In my last few years practising law I reviewed, drafted and negotiated literally hundreds of shareholder agreements. But I have recently come to the conclusion that, for the most part, shareholder agreements are an unnecessary distraction for the shareholders and do nothing to advance the interests of the company to which they relate. Too often shareholders have fought over utterly useless but irritating clauses with the only winner being the lawyers who usually charge on a 6-minute basis while they engage in point-scoring at the expense of their respective clients.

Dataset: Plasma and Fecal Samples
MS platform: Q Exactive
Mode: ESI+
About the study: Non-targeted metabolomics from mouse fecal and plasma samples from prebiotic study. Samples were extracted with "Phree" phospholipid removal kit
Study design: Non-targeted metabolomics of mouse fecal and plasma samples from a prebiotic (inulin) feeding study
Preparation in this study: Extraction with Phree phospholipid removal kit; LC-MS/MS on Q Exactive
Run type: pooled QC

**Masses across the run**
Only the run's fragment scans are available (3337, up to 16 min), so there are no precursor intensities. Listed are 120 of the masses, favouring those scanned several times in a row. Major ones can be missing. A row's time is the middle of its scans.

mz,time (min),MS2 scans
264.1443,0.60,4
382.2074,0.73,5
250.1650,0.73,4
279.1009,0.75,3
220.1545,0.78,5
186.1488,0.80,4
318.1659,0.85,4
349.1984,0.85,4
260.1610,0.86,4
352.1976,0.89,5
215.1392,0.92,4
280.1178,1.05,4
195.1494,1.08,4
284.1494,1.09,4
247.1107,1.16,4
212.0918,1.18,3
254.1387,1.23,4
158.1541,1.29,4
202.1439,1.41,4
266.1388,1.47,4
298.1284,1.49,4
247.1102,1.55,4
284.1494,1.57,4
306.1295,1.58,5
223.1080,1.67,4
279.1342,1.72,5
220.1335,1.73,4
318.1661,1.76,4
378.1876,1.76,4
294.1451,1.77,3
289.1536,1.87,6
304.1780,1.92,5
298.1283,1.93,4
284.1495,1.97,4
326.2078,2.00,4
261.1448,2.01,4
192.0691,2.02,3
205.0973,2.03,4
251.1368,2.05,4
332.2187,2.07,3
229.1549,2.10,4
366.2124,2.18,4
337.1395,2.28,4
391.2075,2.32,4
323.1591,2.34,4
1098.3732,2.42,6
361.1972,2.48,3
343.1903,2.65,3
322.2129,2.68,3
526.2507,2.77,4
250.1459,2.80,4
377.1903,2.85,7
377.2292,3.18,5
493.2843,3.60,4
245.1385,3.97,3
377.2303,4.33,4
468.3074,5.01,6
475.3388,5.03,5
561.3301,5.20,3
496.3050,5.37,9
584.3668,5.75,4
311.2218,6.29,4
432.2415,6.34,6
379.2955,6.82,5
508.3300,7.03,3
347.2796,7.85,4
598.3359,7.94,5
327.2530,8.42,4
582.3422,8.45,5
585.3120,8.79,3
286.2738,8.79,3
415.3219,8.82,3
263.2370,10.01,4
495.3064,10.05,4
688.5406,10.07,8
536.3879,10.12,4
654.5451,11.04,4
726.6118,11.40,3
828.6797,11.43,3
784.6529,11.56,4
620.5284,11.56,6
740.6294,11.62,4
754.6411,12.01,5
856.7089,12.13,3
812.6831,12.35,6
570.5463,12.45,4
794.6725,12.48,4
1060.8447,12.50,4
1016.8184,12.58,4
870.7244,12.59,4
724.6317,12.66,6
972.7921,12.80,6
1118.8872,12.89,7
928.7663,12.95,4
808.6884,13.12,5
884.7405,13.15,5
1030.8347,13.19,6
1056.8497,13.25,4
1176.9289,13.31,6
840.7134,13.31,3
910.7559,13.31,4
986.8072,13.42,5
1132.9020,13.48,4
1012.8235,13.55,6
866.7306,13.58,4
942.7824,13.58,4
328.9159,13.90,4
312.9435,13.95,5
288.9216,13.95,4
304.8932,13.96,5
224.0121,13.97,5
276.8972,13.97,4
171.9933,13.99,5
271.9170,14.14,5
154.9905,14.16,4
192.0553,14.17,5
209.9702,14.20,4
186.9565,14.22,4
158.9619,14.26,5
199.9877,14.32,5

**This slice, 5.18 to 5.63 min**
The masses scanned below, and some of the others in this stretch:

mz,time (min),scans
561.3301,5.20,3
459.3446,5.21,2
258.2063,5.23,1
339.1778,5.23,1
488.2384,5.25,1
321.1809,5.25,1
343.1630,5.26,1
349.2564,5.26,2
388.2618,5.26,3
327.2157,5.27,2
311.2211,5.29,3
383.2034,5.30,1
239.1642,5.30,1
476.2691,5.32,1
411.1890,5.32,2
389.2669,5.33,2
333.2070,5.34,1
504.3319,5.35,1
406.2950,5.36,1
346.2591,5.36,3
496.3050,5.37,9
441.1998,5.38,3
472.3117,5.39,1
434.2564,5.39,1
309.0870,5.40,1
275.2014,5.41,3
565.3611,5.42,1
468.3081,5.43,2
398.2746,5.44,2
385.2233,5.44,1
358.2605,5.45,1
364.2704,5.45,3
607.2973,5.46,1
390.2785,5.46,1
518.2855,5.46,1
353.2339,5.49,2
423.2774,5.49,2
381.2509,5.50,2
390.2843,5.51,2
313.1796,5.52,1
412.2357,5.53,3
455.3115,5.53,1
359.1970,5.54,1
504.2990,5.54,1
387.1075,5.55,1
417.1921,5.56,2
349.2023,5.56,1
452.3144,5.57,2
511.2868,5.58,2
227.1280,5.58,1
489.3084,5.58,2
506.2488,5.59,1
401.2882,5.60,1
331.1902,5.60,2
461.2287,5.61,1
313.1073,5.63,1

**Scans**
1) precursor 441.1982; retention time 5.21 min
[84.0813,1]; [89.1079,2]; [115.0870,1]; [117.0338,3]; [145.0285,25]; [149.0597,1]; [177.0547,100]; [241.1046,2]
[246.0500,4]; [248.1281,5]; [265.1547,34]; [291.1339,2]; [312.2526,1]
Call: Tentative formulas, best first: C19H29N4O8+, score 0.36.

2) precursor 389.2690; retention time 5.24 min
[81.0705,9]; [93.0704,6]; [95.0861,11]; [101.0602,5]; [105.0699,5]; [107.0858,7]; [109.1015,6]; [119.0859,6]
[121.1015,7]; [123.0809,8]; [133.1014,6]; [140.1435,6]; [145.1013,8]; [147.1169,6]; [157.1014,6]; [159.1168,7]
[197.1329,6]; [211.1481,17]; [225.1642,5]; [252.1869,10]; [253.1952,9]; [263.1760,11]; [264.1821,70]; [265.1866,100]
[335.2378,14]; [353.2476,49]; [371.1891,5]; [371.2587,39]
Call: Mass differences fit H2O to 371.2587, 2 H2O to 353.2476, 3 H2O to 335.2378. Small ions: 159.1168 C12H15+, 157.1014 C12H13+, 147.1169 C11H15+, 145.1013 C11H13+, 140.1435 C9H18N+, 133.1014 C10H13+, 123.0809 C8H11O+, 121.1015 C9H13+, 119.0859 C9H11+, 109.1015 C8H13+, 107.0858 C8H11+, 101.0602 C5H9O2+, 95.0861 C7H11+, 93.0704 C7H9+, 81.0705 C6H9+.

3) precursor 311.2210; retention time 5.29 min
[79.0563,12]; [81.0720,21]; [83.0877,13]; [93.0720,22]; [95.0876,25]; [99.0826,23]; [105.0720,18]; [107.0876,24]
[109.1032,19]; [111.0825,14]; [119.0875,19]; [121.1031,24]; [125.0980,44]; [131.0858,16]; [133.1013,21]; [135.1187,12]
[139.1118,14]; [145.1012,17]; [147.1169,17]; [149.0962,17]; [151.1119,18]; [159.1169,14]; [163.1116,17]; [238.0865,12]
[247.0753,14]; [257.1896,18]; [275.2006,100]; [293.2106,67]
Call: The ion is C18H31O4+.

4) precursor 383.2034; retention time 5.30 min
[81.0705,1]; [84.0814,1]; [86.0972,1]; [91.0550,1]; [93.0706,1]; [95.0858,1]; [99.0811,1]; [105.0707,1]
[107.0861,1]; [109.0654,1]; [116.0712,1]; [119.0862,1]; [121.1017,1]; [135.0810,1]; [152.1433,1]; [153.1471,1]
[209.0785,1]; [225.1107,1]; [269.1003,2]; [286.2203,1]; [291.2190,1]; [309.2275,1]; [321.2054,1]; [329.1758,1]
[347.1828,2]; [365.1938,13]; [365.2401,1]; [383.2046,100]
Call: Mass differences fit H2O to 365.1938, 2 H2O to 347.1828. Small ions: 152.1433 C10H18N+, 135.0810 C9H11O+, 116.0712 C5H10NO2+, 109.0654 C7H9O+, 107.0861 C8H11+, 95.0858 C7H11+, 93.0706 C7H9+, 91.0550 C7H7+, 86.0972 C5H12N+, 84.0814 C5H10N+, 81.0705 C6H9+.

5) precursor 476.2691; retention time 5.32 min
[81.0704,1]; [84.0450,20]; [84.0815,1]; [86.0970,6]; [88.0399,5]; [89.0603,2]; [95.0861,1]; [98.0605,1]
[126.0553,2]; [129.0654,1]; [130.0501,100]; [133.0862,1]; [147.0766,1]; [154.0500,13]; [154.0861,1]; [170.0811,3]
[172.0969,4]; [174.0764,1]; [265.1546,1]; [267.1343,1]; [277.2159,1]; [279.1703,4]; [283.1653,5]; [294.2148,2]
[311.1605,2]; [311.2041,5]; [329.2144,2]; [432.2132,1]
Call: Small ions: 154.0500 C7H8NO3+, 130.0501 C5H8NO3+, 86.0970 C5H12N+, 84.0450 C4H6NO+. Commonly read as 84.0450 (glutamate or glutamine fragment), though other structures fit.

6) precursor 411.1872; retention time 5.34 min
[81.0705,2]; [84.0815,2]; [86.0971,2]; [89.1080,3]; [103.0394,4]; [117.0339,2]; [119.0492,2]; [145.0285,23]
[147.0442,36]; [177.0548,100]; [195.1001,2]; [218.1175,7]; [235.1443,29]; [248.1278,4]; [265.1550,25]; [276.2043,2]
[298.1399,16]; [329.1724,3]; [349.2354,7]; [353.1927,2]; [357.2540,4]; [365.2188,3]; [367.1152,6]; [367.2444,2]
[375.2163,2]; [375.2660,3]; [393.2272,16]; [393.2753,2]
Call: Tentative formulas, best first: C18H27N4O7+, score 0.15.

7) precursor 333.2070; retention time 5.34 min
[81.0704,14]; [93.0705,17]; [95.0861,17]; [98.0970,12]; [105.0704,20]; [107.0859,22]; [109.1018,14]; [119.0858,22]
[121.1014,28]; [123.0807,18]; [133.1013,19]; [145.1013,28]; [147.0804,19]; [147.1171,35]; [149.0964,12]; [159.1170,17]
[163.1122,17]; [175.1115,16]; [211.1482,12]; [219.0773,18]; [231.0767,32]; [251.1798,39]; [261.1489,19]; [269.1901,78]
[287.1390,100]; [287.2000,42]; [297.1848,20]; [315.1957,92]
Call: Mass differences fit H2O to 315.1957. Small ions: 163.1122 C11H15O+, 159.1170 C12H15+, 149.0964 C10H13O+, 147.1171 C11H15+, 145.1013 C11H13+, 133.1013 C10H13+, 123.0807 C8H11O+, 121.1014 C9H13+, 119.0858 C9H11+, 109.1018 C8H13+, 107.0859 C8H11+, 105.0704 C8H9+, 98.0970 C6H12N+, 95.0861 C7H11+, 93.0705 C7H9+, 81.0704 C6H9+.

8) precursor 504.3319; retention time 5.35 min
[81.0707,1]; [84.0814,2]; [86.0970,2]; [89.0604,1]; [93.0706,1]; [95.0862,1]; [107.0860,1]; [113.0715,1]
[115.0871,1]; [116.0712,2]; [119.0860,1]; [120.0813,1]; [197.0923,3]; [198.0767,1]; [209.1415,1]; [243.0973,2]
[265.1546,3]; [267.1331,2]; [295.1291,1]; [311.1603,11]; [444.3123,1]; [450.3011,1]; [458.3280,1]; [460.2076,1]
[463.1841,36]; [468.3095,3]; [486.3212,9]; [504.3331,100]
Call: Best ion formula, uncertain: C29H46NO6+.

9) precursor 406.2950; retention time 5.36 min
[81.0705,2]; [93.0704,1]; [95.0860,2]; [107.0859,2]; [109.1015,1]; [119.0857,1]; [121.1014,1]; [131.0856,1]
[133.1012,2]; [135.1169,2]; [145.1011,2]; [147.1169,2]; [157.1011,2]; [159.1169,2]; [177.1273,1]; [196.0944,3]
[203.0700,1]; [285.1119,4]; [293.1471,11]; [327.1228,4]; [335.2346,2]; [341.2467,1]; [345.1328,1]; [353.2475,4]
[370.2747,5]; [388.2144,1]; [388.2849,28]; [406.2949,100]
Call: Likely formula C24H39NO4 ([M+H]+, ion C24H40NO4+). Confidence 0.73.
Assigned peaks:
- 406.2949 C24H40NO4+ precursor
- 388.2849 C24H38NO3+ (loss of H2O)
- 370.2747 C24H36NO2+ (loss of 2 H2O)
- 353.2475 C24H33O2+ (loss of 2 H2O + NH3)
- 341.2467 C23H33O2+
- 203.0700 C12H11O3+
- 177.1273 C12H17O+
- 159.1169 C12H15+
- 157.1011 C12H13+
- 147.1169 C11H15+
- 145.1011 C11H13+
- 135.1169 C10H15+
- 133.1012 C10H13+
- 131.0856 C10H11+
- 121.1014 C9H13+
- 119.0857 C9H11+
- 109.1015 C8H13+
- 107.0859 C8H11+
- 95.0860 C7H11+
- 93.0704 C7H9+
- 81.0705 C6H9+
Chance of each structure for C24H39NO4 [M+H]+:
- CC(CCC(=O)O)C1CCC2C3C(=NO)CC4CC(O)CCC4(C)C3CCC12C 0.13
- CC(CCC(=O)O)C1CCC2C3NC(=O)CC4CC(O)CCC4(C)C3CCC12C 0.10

My view was (and still is) that all of the important provisions should be incorporated into the company’s constitution. After all, constitutions are well tried and tested, having been around for over 100 years (assuming the starting point for NZ was the 1908 Companies Act). Constitutions are neutral, they do not take sides and the standard provisions apply to all the shareholders, regardless of who they are or how they became stakeholders in the first place.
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